Precision aneroid barometer contained within a green hammerite finished cast aluminium case divided horizontally into two compartments: the upper with battery box for 1 x PP9, 1 x AA , forward position with solid state amplification card No PC. AI 0207, activation switch and twin orange filtered indicator lights. Removable top cover with makers ID plate and circuit diagrams inside. The lower compartment with sealed plenum chamber containing pressure sensing capsules, pressure sensing port with fine mesh filter and removable adaptor. Chrome micrometer adjusting wheel, digital counter, jewelled rocker electrical contact assembly.
All contained within plywood case, carry handle over, twin doors, the inner faces fitted with a complement of tools including allen keys, flat blade screwdriver marked “Appleby & Ireland,” two BA spanners, fine screwdriver by Moore & Wright. Side positioned shutter assembly affording access to pressure port. The whole mounted upon an anti-vibration chassis cushioned on four elliptical grey mountings with centred rubber bushes. Together with spare amplification circuit.
Operation: In essence the instrument relies on a simple switch, making and breaking a circuit in which two torch-type bulbs indicate the relative positions of the contact on top of the pressure sensing capsules and the adjustable rocker contact mechanically connected to the digital micrometer. The pressure to be measured will cause the sensor to expand or contract to a point where the constant forces within the sensor are balanced against the measured force/pressure. By means of a micrometer, the resultant expansion or contraction of the sensor may be measured thus. The operator is prompted by the orange lamps to rotate the micrometer wheel away from or towards him – when both lamps light, the pressure measured may be read from the digital counter. Accuracy is stated on the test certificate dated 31.12.71 to be 0.2Mb or less.
This is a similar system to those common to all Mechanism and later Negretti Aviation EMAs, one principal difference being that the Mechanism instruments read from the break point indicated by the change over of two LED indicators or the extension and contraction of an exclamation mark generated within a DM70 valve.
Comments: Two patents exist for this instrument: the US patent No 3,273,398 applied for on Aug 26th 1963 and granted 30th September 1966, the British Patent applied for in November 1962.
These instruments were offered in three specifications: those for meteorology with ranges 800 – 1050Mb, a second range 900 – 1050Mb, and a further range 0 – 100Mb for efficiency testing of steam turbines at the condenser. Known customers were the Central Electricity Generating Board, government research establishments and the Met Office. It would appear that Appleby & Ireland, the premier designer/manufacturers of pressure capsules, capsule stacks and diaphragms, as well as premium quality aircraft instruments and gauges for the fledgling nuclear industry, designed and manufactured this instrument in response to a requirement of the Met Office to replace its by then ageing, purely mechanical analogue aneroid instruments.
The AI Type 792 instrument performed so well as to be widely used as a pressure transfer standard. Essentially the patented measuring system eliminated any loads on the aneroid capsular sensing element, enhancing stability and accuracy as a result. The AI.792 easily passed military and civil testing, qualifying to military drop tests including 14 varied drops from 3’ onto concrete with <0.1Mb shift recorded. It could be transported at pressure equivalents of an altitude of 39,000’ without re-calibration.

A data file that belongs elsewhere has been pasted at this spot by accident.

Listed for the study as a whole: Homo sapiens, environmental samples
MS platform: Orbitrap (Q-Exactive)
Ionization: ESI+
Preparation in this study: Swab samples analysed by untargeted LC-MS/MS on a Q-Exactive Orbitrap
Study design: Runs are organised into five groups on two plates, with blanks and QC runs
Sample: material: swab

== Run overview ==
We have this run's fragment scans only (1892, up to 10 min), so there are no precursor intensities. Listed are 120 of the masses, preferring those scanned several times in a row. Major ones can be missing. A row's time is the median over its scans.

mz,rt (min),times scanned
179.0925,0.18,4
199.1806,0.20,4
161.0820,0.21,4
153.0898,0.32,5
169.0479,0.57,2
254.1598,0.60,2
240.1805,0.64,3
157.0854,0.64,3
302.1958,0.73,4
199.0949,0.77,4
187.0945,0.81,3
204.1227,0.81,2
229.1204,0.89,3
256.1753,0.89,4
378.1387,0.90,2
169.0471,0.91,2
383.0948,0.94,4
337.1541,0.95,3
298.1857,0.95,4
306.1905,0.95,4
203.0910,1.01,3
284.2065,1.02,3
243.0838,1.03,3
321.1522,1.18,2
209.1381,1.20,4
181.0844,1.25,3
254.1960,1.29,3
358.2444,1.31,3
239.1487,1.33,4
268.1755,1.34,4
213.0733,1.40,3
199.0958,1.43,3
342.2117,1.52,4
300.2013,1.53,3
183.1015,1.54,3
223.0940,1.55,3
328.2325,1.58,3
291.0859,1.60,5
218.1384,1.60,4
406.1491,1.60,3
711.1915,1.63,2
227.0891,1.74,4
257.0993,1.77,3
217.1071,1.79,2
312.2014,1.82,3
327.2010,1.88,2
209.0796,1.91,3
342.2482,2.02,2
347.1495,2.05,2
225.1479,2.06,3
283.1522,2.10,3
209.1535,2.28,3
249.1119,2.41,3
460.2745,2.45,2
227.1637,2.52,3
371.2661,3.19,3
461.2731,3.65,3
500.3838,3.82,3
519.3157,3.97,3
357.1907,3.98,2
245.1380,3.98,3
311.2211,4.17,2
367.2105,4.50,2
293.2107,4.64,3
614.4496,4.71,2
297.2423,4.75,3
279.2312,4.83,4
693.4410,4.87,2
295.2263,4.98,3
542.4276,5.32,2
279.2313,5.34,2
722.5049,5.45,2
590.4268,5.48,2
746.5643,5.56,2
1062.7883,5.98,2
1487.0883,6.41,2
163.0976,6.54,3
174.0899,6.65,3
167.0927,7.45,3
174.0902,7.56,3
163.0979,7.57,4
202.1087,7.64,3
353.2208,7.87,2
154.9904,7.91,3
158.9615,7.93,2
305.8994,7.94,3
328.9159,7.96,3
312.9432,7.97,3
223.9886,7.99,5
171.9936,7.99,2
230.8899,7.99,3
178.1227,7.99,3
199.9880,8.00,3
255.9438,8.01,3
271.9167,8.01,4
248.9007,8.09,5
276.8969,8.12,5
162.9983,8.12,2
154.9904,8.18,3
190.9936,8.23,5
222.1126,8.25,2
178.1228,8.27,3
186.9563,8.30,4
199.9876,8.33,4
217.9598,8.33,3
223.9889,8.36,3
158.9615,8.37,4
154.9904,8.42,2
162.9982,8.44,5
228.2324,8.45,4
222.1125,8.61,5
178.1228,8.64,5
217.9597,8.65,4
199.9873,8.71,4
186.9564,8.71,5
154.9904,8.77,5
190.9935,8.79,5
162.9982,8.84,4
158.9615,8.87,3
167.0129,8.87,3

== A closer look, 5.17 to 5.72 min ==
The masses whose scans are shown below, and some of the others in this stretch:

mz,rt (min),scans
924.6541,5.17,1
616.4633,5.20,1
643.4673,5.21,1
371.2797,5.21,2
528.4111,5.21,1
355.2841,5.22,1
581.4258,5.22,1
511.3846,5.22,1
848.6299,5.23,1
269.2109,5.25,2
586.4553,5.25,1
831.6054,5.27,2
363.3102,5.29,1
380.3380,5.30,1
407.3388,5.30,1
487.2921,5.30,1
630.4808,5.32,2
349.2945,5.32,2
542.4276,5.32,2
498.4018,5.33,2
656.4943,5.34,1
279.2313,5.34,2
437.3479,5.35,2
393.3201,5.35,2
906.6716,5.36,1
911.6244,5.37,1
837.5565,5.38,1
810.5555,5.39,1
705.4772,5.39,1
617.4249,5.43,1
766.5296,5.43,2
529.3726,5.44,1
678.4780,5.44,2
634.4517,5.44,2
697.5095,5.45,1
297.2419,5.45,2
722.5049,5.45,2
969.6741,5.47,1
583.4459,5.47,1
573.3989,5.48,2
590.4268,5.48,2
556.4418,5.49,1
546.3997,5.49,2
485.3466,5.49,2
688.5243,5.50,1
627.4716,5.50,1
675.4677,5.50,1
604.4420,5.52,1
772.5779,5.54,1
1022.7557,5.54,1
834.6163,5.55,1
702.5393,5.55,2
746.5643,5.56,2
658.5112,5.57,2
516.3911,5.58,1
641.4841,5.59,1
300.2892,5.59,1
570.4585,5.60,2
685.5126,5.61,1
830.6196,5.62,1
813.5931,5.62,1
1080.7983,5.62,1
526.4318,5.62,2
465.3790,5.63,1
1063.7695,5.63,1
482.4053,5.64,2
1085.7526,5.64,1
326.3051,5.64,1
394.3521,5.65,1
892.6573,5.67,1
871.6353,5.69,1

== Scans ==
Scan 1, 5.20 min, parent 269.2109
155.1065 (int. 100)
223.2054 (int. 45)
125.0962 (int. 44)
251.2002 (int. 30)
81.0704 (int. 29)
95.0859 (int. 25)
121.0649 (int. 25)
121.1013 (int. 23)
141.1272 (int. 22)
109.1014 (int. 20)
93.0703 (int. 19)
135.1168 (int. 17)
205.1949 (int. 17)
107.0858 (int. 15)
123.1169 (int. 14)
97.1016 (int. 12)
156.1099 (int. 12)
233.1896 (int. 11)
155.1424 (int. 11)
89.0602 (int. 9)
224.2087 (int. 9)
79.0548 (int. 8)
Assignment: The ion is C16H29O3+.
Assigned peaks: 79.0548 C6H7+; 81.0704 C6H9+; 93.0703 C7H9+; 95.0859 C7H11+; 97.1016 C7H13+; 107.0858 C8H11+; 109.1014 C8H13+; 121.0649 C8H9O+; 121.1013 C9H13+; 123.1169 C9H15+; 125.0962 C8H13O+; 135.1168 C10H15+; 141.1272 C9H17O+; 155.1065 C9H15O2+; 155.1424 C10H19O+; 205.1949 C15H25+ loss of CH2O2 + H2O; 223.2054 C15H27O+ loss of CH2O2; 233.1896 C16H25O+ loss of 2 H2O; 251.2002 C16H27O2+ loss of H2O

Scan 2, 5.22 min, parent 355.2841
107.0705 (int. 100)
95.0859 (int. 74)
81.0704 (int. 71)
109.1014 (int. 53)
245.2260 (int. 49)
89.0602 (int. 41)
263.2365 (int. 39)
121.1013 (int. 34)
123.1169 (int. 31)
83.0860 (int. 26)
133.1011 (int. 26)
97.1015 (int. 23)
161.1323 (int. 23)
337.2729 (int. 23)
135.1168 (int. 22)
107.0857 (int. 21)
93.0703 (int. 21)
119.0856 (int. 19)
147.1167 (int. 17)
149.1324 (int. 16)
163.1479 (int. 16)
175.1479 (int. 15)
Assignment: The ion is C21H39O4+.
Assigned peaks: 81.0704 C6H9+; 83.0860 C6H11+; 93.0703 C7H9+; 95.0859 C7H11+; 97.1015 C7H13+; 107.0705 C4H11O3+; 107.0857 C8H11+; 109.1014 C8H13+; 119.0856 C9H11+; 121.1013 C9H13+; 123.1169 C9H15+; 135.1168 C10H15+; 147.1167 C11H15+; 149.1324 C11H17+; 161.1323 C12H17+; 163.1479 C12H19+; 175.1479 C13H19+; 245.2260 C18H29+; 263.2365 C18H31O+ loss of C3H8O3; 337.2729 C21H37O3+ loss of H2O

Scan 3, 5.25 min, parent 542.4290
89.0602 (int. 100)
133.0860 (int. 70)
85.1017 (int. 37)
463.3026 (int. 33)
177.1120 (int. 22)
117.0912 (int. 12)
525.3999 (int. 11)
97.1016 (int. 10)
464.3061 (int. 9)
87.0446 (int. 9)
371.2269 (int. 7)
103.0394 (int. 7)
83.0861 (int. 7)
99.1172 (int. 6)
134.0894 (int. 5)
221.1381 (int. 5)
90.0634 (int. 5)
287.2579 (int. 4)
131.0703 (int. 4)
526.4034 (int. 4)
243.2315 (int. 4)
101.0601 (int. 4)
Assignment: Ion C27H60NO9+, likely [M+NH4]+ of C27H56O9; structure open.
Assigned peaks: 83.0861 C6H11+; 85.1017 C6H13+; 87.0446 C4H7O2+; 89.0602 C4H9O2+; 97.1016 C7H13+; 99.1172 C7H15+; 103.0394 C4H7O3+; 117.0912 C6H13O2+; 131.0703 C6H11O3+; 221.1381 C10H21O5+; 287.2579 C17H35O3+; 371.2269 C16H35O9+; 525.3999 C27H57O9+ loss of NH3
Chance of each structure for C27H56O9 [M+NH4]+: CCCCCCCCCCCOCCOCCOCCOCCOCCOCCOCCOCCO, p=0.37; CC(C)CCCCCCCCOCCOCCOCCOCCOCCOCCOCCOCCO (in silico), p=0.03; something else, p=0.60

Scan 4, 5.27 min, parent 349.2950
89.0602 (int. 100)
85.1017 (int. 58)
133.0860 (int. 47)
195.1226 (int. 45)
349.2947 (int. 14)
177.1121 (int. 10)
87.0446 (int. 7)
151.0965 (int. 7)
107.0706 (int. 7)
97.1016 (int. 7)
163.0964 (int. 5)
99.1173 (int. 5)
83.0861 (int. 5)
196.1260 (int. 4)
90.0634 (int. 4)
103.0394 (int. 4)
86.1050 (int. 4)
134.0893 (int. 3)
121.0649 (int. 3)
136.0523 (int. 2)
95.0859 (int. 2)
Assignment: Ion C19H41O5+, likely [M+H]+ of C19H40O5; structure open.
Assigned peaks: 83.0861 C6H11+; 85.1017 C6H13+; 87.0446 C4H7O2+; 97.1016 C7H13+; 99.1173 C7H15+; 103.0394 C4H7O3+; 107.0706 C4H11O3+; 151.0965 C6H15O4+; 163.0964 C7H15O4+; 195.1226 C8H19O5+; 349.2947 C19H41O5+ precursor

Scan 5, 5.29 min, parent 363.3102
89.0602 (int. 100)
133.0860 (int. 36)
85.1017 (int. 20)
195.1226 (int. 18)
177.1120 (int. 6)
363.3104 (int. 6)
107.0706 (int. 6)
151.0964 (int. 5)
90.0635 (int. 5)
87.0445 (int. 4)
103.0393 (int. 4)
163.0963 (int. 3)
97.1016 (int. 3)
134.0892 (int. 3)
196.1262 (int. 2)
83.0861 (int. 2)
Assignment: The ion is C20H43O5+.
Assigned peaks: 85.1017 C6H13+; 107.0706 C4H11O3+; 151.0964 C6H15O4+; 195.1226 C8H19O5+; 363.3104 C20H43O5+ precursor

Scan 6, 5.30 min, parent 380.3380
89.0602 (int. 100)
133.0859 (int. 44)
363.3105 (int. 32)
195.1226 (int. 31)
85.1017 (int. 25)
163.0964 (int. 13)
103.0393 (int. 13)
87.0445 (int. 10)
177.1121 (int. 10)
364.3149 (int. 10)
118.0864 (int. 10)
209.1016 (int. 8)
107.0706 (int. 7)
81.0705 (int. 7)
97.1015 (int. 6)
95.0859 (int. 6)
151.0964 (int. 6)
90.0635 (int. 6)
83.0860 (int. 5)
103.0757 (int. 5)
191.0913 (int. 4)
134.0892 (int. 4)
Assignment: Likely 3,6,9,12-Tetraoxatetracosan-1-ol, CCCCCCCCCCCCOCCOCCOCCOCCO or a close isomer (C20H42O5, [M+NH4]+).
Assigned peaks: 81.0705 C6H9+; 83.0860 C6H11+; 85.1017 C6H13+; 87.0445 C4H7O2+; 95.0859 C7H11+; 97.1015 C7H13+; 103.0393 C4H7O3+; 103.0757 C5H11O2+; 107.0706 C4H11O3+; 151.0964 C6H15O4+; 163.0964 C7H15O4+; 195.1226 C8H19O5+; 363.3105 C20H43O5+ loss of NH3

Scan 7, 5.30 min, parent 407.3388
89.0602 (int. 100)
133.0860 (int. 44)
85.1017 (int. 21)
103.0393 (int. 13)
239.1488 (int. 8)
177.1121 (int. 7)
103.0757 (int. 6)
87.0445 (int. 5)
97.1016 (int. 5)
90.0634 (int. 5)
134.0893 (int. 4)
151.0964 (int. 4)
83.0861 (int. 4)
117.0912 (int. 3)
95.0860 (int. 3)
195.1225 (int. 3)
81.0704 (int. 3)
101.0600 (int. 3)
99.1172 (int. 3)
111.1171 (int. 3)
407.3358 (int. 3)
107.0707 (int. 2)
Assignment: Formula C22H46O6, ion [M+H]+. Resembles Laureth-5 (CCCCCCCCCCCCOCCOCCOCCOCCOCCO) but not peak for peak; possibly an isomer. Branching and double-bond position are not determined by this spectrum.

It is interesting to note that Mechanism Ltd had commenced production of their EMAs as early as 1959 – these became widely adopted by government agencies across the world, later to be badged Negretti Aviation.
The Appleby & Ireland instrument bears many resembling characteristics, and it is most interesting that Mechanism Ltd do not appear to have defended their patent.
These EMAs represent the very finest in pressure sensing instruments based on the aneroid capsule, and must be viewed as the ultimate development of the Vidi aneroid barometer (1846). The design approaches, and arguably overcomes, the two basic flaws inherent in Vidi’s design, namely friction and the thermal effects of temperature. Interestingly, an Austrian Jakob Goldschmid (1870), in recognising the problems of friction in the standard mechanical amplification train, designed an aneroid barometer eliminating the mechanical linkages and chain. Changes in pressure observed within the instrument were made through a short optical magnification tube. The instrument was clumsy to use and, in the end, beyond practical operation.
Appleby & Ireland Ltd. was incorporated on November 15, 1951. The company was originally called Appleby & Ireland (Engineers) Ltd, but the name was shortened in 1953. The founders, all previously working for Kelvin Bottomley & Baird, were: Ernest Mark Hedworth Appleby, born 1921; Eric George Appleby, born 1928; Ernest Appleby, born 1898; John Yelveston Ireland, born 1922.
My sincere thanks to Simon Appleby for all his help and assistance, both on this fascinating instrument, and with the background Appleby & Ireland.
Dimensions: 10” x 7” x 7”
Stock No: BA1673
Price: Vavasseur Archive